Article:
The charity Jo’s Cervical Cancer Trust, is calling for woman to be more aware of the signs of cervical cancer, as new figures show that women are more likely to take action for a persistent cold than if they were to experience abnormal bleeding, which is a key symptom of the disease.
In the survey commissioned by the charity, 79% of women said they would see a doctor for a cold, compared to only 50% if they bled outside of a period, or experienced pain, discomfort and bleeding during or after sex.
The YouGov survey showed a lack of symptoms awareness in women who went on to develop cervical cancer. It was also found that from the women who had experienced the symptoms prior to diagnosis of cervical cancer, almost 70% of women were not aware these symptoms were related to the disease.
Robert Music, Director of Jo’s Cervical Cancer Trust said: “Whilst early stage cervical cancer is often symptomless, we have found through women we have spoken to who experienced symptoms and went on to be diagnosed with the disease, many either delayed or ignored the warning signs, only seeking medical advice months, and in some cases over a year after first seeing the signs. A delayed diagnosis could result in a more advanced stage of cancer which in turn may lead to more invasive treatments, a poorer quality of life and ultimately a lower chance of survival”.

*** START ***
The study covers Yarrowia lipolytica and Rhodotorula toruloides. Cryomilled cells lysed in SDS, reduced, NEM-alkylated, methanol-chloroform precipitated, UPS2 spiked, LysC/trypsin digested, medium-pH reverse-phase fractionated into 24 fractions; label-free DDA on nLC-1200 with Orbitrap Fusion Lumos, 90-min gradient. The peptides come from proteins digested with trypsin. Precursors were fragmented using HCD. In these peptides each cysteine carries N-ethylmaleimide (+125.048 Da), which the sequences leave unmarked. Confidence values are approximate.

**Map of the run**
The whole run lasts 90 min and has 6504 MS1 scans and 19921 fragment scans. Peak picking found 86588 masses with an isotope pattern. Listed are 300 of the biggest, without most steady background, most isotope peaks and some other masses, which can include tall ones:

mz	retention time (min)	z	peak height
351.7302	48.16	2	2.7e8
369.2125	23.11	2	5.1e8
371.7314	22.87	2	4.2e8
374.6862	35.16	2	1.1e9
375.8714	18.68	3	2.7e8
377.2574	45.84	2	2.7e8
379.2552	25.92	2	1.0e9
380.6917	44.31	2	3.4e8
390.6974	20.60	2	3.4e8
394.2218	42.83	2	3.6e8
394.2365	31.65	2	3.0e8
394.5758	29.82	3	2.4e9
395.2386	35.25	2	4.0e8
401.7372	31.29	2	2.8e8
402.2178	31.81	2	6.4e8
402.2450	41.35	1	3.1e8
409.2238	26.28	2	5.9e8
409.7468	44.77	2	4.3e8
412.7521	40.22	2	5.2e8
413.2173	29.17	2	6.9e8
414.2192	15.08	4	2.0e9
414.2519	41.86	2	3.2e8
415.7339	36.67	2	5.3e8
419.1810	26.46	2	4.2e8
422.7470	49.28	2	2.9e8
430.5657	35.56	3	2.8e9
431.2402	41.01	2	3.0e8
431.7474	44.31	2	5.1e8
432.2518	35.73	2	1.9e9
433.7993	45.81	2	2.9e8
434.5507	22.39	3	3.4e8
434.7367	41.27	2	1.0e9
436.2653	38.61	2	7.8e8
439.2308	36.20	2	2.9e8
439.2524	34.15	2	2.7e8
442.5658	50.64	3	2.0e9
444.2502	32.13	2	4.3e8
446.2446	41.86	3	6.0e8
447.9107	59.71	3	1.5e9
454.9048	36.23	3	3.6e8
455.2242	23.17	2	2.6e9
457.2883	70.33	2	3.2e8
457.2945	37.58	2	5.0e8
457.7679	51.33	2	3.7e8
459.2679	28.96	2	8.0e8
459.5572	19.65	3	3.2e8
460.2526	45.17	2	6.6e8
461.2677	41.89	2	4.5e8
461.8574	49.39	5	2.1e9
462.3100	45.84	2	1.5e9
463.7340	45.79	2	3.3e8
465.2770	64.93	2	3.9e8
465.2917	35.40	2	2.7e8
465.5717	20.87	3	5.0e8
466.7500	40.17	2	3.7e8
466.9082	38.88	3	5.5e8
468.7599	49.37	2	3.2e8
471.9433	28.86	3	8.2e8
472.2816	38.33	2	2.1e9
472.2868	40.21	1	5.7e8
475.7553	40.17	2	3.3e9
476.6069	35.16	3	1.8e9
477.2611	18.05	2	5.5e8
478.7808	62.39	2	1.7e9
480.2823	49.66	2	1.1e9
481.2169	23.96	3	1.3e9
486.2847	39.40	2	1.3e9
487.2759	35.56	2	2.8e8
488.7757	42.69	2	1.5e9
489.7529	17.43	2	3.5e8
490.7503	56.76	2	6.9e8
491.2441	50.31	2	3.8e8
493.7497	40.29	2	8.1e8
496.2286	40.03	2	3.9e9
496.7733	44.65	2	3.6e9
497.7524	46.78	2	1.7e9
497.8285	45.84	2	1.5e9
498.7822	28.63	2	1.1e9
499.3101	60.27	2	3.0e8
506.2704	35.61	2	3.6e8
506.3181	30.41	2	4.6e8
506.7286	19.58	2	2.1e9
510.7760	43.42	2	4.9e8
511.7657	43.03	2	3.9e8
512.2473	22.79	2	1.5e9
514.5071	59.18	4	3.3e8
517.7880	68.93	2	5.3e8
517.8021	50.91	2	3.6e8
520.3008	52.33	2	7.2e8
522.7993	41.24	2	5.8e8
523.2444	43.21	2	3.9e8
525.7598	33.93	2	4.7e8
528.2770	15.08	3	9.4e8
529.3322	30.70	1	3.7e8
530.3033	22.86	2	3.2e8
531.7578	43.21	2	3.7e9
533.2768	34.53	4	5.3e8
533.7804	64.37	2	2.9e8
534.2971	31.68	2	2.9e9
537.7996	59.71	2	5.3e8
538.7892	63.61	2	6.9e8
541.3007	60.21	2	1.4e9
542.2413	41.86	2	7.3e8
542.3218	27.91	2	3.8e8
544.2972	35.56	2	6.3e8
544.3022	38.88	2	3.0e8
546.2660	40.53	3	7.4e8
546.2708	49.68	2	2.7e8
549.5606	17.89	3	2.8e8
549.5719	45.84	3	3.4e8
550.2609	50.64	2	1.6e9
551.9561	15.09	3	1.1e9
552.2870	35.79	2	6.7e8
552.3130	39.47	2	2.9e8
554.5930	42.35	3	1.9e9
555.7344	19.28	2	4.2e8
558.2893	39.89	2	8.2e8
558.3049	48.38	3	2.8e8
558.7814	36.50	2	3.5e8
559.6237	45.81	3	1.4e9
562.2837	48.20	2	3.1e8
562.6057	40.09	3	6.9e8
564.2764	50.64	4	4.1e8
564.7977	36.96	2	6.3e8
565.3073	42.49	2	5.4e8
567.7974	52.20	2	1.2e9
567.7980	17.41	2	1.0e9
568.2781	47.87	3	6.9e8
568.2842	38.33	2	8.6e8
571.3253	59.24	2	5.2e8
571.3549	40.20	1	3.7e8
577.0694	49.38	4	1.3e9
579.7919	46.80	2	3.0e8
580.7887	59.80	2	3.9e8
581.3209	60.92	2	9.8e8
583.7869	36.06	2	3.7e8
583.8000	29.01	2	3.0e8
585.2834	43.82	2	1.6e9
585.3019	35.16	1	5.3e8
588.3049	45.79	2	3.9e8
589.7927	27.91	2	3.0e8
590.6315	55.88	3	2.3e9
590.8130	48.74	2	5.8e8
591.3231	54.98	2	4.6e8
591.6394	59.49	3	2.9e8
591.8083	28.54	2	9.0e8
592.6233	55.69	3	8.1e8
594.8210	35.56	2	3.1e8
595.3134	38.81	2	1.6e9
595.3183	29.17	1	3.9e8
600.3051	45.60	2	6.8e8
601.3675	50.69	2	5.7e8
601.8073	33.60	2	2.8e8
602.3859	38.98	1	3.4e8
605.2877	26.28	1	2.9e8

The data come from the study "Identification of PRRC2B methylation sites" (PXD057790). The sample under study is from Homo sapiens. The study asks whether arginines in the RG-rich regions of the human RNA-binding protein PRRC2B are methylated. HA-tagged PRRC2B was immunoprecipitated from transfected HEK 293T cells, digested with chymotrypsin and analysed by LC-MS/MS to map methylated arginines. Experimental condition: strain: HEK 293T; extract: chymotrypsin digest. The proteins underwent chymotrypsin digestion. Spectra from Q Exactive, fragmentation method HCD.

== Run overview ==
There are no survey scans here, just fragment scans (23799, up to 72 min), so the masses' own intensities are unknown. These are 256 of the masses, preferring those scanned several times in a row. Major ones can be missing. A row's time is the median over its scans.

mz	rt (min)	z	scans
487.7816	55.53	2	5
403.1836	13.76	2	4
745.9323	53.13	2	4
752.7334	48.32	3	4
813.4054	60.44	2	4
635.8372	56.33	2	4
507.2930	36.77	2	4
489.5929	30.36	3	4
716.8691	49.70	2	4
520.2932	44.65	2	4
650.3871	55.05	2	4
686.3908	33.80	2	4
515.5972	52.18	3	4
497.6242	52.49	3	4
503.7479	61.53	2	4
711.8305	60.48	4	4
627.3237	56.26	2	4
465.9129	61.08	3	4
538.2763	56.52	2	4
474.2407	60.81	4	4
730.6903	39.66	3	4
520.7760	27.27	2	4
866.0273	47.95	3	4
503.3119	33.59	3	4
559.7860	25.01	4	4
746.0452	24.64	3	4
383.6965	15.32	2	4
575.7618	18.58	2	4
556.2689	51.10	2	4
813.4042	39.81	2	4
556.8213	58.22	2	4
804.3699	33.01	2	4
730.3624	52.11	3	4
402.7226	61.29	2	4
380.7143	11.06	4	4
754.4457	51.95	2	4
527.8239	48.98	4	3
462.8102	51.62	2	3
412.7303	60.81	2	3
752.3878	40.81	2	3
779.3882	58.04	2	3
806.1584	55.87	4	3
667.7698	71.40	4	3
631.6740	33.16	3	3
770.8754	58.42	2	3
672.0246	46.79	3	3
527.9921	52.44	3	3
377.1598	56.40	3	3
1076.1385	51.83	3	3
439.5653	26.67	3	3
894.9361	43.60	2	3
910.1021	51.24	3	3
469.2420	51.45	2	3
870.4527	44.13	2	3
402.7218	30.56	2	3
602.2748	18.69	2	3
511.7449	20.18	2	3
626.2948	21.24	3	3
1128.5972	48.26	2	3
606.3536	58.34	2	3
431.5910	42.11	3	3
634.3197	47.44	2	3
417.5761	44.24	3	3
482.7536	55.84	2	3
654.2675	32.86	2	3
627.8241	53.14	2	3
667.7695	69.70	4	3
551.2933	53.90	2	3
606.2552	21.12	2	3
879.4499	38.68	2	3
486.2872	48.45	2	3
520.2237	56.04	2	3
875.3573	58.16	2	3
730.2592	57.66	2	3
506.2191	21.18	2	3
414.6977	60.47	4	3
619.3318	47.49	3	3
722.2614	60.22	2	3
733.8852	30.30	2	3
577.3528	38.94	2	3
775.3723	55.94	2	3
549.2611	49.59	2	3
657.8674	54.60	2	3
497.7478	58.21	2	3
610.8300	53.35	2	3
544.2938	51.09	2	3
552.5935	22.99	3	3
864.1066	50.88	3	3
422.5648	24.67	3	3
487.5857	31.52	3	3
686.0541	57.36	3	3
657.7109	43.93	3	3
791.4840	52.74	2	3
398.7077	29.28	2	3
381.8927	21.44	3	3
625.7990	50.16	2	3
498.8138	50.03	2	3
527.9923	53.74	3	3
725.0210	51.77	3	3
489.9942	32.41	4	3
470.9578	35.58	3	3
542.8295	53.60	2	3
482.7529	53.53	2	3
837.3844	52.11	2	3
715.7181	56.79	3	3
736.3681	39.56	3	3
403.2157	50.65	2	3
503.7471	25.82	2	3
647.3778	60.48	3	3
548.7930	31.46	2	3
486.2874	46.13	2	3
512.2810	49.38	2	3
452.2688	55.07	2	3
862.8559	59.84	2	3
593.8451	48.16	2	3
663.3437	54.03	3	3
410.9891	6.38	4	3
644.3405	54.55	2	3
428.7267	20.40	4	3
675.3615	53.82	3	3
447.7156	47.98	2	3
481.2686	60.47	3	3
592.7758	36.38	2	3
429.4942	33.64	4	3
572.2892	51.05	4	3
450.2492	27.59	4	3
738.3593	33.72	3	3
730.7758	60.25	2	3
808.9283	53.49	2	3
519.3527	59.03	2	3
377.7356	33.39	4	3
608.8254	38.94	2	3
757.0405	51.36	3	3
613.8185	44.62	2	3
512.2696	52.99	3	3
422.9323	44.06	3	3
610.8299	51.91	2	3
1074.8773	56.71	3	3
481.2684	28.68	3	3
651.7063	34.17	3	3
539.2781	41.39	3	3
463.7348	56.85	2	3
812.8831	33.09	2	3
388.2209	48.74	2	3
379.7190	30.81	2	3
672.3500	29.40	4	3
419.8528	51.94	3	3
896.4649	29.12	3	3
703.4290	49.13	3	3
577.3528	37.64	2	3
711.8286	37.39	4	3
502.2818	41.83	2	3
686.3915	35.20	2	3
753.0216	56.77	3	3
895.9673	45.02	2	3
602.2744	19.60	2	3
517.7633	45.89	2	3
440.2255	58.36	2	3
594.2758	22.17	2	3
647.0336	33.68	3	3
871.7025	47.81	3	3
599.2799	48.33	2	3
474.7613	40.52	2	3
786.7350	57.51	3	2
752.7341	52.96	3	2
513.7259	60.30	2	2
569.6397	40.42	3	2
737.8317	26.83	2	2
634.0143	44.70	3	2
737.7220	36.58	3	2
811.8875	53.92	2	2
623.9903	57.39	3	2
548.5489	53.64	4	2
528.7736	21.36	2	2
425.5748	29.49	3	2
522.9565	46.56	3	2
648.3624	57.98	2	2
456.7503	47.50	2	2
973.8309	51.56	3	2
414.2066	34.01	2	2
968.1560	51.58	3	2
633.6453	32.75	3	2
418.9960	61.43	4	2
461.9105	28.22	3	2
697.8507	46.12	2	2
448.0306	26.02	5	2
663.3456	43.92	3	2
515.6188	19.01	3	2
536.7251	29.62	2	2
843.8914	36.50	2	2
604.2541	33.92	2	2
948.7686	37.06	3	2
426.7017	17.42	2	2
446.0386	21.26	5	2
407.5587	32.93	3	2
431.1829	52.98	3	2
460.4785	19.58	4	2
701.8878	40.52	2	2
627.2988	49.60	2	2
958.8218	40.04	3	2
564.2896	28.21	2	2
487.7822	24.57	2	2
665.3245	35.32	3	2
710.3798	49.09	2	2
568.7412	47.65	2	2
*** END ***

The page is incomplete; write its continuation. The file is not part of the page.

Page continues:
Robert continues: “Symptoms for cervical cancer like abnormal bleeding and pain during sex can be quite common so it’s understandable that women may not take urgent action. However it is worrying to see that many, including the highest age group, are prepared to put up with these conditions dismissing them as normal… Whilst cervical cancer is extremely rare with girls under 25 they too should feel confident enough to visit the doctor if there is anything unusual or painful for their body”.